May 9—A Jeannette man who converted a vacant lot into a flower garden in memory of his mother-in-law has seen the serene setting grow in use by others who have lost a loved one.
"I never imagined that it would have grown so much," Albert Herman, 63, a retired Jeannette Glass Co. worker, said of the garden featuring a bench at the corner of North Third Street and Grandview Street in Jeannette.
Herman started working on Mom's Garden in October, shortly after his mother-in-law, Shirley Eakin, 84, of Jeannette, died Sept. 24. He is married to Shirley's daughter, Kelley Eakin Herman.
"She was really close to her mother," Herman said.
"It's a nice gesture," Kelley Herman said of the memory garden.
She said her mother liked flowers. Herman said he has a passion for gardening, so it seemed appropriate.
On what will be her first Mother's Day without her mother, Herman said he intends to walk to the garden from their nearby home today.
The site is on a piece of property owned by Rup J. Goswami of Forest Hills, N.Y., who purchased it in 2008, according to Westmoreland County Recorder of Deeds filings. The nearly half-acre lot was strewn with debris, Herman said. The property slopes down into a gully, where trash, chunks of concrete, grass clippings and leaves have been dumped.
Herman began clearing the corner property, removing glass, tree branches and weeds, in the fall. To make the ground suitable for plants, Herman said he spread topsoil on the area, sometimes pushing a wheelbarrow filled with dirt down North Third Street.
He planted mostly perennials he dug up from his own garden and his mother's house, as well as wild flowers he found. Rocks in the garden were "borrowed" from neighbor Josephine Avolio's yard, Herman said.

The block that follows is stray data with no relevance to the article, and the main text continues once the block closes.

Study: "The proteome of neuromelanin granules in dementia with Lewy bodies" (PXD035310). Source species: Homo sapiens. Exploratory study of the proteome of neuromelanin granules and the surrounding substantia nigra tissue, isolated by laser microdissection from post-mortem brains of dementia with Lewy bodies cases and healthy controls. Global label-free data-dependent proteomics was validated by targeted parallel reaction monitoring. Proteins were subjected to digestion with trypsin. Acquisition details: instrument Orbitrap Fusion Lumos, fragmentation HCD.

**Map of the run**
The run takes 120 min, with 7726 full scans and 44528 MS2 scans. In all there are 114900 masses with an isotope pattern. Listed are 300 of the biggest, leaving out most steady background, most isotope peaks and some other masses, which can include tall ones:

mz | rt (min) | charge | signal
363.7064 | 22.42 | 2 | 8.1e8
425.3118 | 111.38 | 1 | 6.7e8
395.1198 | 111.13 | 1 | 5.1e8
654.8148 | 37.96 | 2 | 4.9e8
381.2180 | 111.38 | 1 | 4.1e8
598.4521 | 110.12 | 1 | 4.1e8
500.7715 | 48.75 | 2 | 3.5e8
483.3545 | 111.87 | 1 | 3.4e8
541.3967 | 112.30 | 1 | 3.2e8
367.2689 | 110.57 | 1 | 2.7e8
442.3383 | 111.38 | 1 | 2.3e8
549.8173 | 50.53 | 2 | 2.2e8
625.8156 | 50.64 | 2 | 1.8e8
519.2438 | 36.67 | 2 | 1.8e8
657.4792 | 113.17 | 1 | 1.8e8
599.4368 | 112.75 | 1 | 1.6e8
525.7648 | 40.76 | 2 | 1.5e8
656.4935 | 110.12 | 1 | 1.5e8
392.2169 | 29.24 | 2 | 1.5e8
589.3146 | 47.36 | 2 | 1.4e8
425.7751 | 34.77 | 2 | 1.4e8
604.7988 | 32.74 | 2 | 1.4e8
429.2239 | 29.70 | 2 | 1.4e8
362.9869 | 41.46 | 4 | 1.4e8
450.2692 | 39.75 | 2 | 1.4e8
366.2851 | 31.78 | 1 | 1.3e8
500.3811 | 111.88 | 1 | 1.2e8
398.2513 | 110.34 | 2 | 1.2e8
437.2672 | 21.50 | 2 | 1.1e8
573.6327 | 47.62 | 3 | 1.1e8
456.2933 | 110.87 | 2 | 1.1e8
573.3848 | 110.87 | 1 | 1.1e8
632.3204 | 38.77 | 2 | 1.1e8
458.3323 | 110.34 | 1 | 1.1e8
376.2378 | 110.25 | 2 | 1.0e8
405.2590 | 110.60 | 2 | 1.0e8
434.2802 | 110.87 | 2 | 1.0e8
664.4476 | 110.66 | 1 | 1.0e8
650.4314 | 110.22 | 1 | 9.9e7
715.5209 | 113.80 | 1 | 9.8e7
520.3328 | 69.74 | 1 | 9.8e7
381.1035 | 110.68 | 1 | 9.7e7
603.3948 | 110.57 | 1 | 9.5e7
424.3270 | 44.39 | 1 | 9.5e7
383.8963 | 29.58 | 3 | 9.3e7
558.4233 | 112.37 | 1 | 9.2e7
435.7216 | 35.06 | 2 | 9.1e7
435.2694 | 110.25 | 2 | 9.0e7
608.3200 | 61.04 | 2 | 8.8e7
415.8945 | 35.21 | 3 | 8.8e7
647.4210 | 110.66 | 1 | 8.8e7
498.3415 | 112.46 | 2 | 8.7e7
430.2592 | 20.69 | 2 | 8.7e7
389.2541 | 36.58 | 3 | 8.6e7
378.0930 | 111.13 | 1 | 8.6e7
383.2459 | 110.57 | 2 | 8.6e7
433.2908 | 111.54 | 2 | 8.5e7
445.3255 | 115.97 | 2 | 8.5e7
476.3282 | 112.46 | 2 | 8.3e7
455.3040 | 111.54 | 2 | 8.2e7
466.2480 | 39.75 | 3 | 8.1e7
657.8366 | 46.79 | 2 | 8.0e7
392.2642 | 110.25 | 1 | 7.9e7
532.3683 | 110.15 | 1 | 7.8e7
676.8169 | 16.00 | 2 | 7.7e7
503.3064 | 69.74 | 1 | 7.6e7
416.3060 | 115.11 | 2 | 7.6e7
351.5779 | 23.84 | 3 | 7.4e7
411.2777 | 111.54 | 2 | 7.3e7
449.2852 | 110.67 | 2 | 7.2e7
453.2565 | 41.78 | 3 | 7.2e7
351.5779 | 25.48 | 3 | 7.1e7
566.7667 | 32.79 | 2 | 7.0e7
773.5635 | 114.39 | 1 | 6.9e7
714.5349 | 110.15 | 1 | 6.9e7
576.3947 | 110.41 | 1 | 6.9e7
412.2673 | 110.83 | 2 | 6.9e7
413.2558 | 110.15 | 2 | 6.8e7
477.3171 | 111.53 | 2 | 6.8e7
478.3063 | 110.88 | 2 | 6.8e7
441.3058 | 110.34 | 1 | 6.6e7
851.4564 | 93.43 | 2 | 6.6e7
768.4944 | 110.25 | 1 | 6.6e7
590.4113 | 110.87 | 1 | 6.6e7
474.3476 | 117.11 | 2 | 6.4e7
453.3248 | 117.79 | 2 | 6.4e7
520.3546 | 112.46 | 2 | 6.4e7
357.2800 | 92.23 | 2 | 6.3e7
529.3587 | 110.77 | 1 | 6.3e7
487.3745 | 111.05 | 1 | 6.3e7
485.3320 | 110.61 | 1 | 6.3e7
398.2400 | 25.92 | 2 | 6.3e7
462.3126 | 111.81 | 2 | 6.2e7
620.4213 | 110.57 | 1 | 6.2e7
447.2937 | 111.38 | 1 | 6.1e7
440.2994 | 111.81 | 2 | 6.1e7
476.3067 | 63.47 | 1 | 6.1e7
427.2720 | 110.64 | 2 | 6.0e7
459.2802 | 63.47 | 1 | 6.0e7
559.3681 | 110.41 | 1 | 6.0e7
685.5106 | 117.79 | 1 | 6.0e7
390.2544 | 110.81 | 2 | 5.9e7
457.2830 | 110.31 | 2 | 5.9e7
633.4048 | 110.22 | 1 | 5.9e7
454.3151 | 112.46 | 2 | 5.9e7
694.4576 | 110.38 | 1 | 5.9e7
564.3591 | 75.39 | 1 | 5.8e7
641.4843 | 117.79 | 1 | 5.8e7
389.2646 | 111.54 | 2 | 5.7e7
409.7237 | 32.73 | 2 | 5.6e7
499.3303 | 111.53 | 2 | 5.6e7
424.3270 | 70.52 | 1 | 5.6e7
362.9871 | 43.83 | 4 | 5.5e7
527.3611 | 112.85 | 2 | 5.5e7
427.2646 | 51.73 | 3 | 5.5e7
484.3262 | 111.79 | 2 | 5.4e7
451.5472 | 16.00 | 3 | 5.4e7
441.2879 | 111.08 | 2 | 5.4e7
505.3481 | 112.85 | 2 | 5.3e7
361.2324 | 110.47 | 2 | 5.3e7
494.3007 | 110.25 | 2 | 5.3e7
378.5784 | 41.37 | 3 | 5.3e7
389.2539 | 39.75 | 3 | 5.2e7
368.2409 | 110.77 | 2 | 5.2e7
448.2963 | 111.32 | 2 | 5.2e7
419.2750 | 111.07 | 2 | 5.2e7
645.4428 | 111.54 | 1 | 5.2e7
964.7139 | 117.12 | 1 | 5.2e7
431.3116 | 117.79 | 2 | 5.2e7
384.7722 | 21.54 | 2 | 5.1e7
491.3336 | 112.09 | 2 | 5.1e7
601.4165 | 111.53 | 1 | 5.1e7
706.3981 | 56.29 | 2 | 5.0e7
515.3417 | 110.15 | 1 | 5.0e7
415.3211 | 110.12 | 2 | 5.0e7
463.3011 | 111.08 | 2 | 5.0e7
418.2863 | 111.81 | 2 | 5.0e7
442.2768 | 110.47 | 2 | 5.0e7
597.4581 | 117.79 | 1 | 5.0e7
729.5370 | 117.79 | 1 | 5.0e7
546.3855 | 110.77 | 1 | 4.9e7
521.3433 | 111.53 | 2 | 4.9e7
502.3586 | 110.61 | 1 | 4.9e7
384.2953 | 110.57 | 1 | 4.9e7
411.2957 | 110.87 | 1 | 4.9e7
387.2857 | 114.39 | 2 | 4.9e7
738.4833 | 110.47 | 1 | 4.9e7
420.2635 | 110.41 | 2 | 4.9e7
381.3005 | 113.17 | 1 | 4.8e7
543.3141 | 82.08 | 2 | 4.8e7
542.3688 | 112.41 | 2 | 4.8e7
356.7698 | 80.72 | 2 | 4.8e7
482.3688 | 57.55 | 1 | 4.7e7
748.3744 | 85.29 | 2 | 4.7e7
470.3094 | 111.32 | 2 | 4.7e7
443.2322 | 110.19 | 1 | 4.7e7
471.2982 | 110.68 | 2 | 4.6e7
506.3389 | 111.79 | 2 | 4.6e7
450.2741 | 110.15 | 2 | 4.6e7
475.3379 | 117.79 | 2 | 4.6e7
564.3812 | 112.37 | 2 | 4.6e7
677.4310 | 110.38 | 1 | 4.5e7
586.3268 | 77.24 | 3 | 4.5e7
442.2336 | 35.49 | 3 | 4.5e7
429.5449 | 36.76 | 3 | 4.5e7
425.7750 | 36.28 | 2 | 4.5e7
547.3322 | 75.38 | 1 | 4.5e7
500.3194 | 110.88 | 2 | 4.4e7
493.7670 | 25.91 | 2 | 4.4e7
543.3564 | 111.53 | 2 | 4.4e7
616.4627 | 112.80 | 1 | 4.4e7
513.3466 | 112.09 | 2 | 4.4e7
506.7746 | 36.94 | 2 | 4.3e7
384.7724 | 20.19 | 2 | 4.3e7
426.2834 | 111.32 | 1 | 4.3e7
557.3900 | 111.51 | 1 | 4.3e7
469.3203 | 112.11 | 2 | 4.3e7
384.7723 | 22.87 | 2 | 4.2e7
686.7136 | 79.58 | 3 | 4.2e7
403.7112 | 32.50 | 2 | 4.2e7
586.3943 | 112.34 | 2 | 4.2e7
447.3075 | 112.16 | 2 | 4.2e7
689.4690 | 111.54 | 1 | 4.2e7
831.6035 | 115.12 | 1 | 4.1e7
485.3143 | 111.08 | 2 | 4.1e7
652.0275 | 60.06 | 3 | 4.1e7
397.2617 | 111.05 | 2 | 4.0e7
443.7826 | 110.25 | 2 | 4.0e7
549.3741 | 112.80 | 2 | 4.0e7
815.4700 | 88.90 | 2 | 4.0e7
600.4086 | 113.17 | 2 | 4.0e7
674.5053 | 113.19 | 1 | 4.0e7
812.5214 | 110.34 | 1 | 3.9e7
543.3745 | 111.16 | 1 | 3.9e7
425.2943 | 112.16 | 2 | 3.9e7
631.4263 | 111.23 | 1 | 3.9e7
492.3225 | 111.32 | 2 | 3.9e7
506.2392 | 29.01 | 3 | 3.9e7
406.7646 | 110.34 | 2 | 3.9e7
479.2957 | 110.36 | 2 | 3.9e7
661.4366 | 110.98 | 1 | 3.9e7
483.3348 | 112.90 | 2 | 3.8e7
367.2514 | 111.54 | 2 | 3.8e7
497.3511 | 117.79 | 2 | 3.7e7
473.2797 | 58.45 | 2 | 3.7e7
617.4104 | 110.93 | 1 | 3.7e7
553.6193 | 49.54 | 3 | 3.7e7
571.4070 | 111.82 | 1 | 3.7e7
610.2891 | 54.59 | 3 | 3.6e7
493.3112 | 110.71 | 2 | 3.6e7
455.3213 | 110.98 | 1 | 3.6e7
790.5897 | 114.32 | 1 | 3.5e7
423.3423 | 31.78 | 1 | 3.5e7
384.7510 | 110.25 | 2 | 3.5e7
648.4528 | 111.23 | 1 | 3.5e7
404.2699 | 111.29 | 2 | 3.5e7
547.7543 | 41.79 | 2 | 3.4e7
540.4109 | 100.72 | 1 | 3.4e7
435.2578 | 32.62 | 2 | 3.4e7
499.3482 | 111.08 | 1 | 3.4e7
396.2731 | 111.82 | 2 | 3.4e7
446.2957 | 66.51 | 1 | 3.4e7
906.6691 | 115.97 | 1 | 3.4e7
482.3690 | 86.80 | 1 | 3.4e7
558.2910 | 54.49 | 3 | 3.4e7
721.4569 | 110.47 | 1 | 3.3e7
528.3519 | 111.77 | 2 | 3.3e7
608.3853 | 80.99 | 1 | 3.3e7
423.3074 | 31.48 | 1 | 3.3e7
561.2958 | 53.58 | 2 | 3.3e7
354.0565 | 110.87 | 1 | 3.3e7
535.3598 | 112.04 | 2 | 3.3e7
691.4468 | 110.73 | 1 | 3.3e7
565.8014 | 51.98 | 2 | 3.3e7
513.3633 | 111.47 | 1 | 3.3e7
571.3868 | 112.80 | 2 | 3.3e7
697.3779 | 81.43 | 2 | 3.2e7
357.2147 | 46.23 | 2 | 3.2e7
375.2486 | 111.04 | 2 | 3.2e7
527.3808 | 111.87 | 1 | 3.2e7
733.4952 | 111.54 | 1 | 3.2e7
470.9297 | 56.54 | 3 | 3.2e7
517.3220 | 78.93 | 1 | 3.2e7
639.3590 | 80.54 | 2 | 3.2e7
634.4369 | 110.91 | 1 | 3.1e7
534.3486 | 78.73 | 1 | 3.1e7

The garden has a bench where visitors can sit and reflect, Herman said. A blue bird box already has a resident.
He has a "Phipps Conservatory" of flowers and plants, ranging from elderberries, strawberries, holly, black-eyed Susans, rhododendron, blood grass, Russian sage, Johnny jump-ups and even flowers from Alaska.
He has installed a rain barrel so he does not have to haul water.
Kelley Herman said her husband distributed flyers in the neighborhood after preparing the site, inviting residents to plant flowers in memory of their loved ones on April 11, her mother's birthday.
Some local families already have planted flowers in memory of loved ones, veterans and those who have battled breast cancer, Albert Herman said.
"We've had a lot of neighbors plant flowers," he said.
"It continues to grow."
Joe Napsha is a Tribune-Review staff writer. You can contact Joe at 724-836-5252, firstname.lastname@example.org or via Twitter .